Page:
Saturday, July 20, 2019

Classic Reasons to Forbid Use of Bar Soap on Shabbat

Growing up, my friends and I assumed that use of bar soap was strictly forbidden. Indeed, the Rama (Orah Haim 326:10) writes that it is forbidden to wash one’s hands with soap on Shabbat. Two reasons are given for this prohibition. The Rama explains that using soap on Shabbat causes it to turn into liquid, which is in violation of nolad(creating a new entity). This is comparable to crushing ice on Shabbat, which is prohibited for the same reason (see Shulchan Aruch Orah Haim 320:9).

A second reason for the prohibition, mentioned by the Mishna Brurah (326:30), is that using soap is in violation of memarei’ah (smearing), similar to the prohibition of smoothing wax on Shabbos (see Shulchan Aruch Orah Haim 314:11).

Rav Ovadia Yosef Permits Bar Soap for Sephardic Jews

However, later when I studied in Yeshiva in Eretz Yisrael and discovered the Teshuvot of Hacham Ovadia Yosef, I was shocked to find Teshuvot Yehave Da’at 2:50 where Rav Ovadia permits the use of bar soap for Sephardic Jews. He even permits use of bar soap for Ashkenazic Jews in case of need.

Rav Ovadia rejects the nolad explanation. He argues that the Shulchan Aruch follows the opinion of most Rishonim that crushing ice is forbidden only because of the concern that one may eventually squeeze fruit that is intended for its juice, since ice is also intended to be used as liquid. However, the main purpose of soap is not to serve as a liquid, and therefore, this fear is not relevant to soap. This distinction is indeed recorded by the Pahad Yitzhak where he writes that according to Maran HaShulchan Aruch, there is no prohibition to use soap on Shabbat.

In regards to the concern of Memarei’ah, Rav Ovadia argues that it is not a concern because one has no intention of smoothing the soap bar. One intends only to clean what he is washing. Rav Ovadia cites a central principle articulated by the Maggid Mishneh (Hilchot Shabbat 12:2) that when a resultant prohibited activity is entirely beyond one’s purview, it is permitted according to all opinions. The Ohr Samei’ah refers to this comment of the Maggid Mishnah as a “Marganita Tava,” precious gem for articulating such a fundamentally important point. Rav Ovadia believes that smoothing out a soap bar, is classified as one such activity where the resulting forbidden act is so beyond one’s intentions that all should accept its being permitted.

However, this is quite a bold ruling since both the Mishnah Brurah and the Ben Ish Hai record a custom to forbid use of bar soap on Shabbat. Indeed, Hacham Ben-Zion Abba-Shaul (Or LiTzion 2:35:5) disagrees with Rav Ovadia and forbids the use of bar soap on Shabbat. Although Rav Ovadia’s reasoning is cogent and unassailable, his ruling does run counter the prevailing custom among both Sephardic and Ashkenazic Jews.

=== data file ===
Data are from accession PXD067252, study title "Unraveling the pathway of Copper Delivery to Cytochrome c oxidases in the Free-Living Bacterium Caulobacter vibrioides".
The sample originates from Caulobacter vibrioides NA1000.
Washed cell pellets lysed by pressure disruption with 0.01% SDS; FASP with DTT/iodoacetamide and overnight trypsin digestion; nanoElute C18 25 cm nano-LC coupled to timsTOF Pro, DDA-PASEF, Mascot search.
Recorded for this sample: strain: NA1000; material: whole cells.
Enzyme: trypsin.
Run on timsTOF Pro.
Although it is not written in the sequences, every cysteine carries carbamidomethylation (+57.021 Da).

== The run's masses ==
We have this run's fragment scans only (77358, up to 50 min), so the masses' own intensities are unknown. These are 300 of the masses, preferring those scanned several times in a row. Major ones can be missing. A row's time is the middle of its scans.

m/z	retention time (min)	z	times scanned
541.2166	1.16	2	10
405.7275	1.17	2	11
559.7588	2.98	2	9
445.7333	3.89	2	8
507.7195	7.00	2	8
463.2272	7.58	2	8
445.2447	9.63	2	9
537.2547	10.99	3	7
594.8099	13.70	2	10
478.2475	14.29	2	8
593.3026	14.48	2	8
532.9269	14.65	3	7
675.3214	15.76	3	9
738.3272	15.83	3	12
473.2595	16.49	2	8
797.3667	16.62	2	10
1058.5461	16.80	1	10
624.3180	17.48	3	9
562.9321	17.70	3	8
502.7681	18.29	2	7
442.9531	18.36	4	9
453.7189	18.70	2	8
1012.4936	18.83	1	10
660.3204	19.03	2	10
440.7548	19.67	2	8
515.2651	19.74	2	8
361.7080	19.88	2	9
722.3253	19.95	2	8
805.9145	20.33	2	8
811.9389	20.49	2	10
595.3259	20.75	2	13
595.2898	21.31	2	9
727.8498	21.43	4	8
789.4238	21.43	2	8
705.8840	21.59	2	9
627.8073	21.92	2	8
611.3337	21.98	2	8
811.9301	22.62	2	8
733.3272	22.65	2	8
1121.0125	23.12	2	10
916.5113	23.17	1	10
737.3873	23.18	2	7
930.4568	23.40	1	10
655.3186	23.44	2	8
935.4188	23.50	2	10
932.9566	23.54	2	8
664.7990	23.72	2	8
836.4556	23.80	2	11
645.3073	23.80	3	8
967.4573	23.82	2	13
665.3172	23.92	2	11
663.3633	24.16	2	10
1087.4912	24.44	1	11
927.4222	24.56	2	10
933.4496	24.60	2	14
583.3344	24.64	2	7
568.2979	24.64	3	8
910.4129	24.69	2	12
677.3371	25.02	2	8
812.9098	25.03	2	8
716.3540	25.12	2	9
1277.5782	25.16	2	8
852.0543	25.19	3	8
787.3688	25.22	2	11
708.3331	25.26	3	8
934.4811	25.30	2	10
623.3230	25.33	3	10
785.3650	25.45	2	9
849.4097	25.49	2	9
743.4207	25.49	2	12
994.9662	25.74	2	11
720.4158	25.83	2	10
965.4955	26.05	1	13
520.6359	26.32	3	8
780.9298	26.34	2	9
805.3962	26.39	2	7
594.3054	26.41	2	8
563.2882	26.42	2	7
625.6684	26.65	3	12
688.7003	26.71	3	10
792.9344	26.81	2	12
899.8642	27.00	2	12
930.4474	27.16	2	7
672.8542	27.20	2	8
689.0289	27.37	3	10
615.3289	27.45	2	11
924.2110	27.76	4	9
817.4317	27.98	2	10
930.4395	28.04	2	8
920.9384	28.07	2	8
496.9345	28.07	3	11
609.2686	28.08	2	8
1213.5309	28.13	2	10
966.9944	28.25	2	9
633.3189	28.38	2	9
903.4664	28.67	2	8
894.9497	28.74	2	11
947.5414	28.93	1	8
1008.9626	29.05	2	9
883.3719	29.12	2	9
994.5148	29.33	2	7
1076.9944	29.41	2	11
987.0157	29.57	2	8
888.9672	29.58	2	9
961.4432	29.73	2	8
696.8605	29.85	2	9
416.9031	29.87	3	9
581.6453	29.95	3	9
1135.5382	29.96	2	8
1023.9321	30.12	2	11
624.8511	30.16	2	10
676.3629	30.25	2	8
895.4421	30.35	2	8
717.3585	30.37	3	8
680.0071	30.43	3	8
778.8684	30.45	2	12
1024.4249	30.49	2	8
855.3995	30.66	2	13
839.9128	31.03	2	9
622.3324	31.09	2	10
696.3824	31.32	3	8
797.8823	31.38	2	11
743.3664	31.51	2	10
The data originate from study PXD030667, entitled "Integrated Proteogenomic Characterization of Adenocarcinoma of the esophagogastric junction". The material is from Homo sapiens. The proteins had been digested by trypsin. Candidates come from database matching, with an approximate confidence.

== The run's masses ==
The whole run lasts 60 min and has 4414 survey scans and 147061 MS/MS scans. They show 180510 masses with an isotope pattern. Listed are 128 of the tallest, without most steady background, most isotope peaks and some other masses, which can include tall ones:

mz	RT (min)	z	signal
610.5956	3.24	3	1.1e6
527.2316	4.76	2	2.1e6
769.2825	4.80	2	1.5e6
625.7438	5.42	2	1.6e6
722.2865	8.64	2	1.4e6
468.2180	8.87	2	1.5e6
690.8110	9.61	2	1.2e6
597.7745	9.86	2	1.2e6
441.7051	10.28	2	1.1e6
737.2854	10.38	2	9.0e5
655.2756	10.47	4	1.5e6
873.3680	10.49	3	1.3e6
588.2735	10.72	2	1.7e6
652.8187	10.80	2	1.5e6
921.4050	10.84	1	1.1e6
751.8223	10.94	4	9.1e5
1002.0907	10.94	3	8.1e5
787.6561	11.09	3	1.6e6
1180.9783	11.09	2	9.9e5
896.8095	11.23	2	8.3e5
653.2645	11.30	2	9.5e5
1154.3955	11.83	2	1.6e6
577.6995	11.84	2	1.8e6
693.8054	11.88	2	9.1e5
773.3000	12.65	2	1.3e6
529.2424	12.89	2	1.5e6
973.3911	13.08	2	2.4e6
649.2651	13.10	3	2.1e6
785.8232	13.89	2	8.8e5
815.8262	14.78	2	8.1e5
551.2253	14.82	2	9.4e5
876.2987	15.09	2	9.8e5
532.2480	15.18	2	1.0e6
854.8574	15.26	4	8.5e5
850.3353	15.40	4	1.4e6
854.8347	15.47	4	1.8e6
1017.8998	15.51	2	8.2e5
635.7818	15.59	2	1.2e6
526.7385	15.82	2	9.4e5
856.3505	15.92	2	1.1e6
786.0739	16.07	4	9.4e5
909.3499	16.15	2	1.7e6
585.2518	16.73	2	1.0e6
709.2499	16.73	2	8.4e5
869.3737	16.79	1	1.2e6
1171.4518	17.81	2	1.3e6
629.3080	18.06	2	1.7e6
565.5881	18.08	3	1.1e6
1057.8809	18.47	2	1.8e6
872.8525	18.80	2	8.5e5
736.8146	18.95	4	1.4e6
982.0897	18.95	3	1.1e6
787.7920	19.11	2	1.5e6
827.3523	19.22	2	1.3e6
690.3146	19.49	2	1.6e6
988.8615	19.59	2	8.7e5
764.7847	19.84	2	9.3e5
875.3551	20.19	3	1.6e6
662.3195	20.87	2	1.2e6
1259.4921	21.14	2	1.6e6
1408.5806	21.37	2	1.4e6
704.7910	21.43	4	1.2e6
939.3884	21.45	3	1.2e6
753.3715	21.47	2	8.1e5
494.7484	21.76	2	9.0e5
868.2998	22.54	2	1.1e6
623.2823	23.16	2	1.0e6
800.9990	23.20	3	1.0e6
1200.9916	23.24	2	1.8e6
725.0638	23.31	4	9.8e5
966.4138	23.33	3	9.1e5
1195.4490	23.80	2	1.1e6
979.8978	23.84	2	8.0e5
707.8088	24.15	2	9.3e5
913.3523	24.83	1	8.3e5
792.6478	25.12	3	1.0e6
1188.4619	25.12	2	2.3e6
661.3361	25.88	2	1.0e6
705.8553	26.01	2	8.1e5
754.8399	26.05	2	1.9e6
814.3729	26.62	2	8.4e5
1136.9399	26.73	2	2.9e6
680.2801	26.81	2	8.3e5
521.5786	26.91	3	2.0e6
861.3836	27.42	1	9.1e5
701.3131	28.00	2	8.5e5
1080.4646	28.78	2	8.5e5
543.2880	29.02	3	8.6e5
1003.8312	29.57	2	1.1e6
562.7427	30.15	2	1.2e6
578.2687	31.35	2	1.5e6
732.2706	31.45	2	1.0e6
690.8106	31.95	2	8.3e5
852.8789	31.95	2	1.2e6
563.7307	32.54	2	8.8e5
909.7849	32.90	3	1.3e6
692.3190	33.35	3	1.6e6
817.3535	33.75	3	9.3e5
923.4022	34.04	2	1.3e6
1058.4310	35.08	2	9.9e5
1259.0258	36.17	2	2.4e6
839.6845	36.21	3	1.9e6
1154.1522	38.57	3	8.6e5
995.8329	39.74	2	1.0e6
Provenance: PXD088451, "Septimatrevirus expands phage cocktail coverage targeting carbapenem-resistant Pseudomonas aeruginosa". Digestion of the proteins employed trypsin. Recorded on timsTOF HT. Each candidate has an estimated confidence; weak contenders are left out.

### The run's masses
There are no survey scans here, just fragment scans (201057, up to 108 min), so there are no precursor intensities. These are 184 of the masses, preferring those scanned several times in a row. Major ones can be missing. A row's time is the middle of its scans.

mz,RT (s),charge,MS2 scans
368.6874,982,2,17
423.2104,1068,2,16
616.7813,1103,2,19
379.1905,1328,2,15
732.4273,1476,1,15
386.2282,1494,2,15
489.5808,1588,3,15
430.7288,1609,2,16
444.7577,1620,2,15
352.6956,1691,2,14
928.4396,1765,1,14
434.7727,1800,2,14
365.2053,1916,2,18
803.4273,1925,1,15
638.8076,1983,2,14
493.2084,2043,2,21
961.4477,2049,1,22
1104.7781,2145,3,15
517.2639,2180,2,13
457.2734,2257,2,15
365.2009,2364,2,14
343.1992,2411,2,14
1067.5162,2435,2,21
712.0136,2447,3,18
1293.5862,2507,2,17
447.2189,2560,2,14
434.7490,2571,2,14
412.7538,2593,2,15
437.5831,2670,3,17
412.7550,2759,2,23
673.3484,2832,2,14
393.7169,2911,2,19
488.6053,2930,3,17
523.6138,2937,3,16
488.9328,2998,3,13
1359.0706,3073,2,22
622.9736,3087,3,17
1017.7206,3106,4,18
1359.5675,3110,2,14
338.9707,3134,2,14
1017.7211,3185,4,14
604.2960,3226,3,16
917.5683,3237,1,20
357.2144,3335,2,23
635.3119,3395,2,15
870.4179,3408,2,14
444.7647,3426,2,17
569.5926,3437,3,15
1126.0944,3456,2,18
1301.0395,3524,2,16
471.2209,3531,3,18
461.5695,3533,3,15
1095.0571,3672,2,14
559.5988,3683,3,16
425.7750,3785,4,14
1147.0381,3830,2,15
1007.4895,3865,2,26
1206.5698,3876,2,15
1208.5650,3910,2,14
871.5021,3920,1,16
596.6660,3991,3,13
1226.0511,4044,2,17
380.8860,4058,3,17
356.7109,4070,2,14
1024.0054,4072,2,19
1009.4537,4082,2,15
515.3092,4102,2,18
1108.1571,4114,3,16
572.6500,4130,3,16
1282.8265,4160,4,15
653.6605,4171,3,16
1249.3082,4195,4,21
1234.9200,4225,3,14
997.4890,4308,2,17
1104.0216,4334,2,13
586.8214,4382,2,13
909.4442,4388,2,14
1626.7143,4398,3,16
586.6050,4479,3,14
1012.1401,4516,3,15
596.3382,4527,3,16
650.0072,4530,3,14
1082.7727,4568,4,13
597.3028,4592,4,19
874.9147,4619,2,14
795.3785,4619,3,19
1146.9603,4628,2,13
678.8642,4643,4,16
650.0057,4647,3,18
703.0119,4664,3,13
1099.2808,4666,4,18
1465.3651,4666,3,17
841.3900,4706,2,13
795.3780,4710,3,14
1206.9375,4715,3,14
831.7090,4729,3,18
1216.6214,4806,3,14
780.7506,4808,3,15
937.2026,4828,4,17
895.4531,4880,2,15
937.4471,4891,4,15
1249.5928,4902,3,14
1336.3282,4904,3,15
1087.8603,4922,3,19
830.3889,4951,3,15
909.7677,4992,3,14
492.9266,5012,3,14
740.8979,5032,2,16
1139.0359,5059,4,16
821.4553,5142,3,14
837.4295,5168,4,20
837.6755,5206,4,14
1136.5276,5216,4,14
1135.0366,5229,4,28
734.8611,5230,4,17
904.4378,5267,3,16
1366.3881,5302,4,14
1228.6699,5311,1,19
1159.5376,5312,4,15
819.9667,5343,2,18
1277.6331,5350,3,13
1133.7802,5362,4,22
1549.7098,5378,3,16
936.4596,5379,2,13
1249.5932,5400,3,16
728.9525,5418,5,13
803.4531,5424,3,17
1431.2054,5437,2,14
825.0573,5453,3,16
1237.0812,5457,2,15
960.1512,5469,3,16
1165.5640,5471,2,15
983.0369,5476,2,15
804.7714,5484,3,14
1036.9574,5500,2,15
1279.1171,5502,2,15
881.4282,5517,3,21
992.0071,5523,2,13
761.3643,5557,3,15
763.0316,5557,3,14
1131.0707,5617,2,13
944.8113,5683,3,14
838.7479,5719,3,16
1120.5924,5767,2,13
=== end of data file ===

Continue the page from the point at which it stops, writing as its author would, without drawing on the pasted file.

Yalkut Yosef—A Softening of Rav Ovadia’s Decision

Rav Ovadia apparently retreated somewhat from his lenient stance in his elder years. Yalkut Yosef (Orah Haim 326) presents Rav Ovadia’s lenient view as the essentially correct view. However, he writes that even Sephardic Jews should ideally avoid the use of bar soap when possible. Moreover, in Yalkut Yosef the offer for Ashkenazic Jews to follow the lenient view in case of great need, does not even appear!


Ashkenazic Jews should not use bar soap on Shabbat or Yom Tov. Sephardic Jews, however, may use bar soap if no alternative exists to clean one’s hands. However, since Rav Ovadia’s argument permitting bar soap is so potent and persuasive, one need not extend this stringency further and apply it to conventional liquid soap. Although Rav Moshe Feinstein (Teshuvot Igrot Moshe O.H. 1:113) forbids liquid soap on Shabbat, all Jews may follow the prevailing custom to use liquid soap on Shabbat without a need to water down the liquid soap prior to Shabbat (Dayan Posen, Kitzur Hilchot Shabbat 32:4). The custom to refrain from bar soap is itself surprising and should not be extended further to liquid soap.

By Rabbi Haim Jachter

Rabbi Haim Jachter is the spiritual leader of Congregation Shaarei Orah, the Sephardic Congregation of Teaneck. He also serves as a rebbe at Torah Academy of Bergen County and a dayan on the Beth Din of Elizabeth.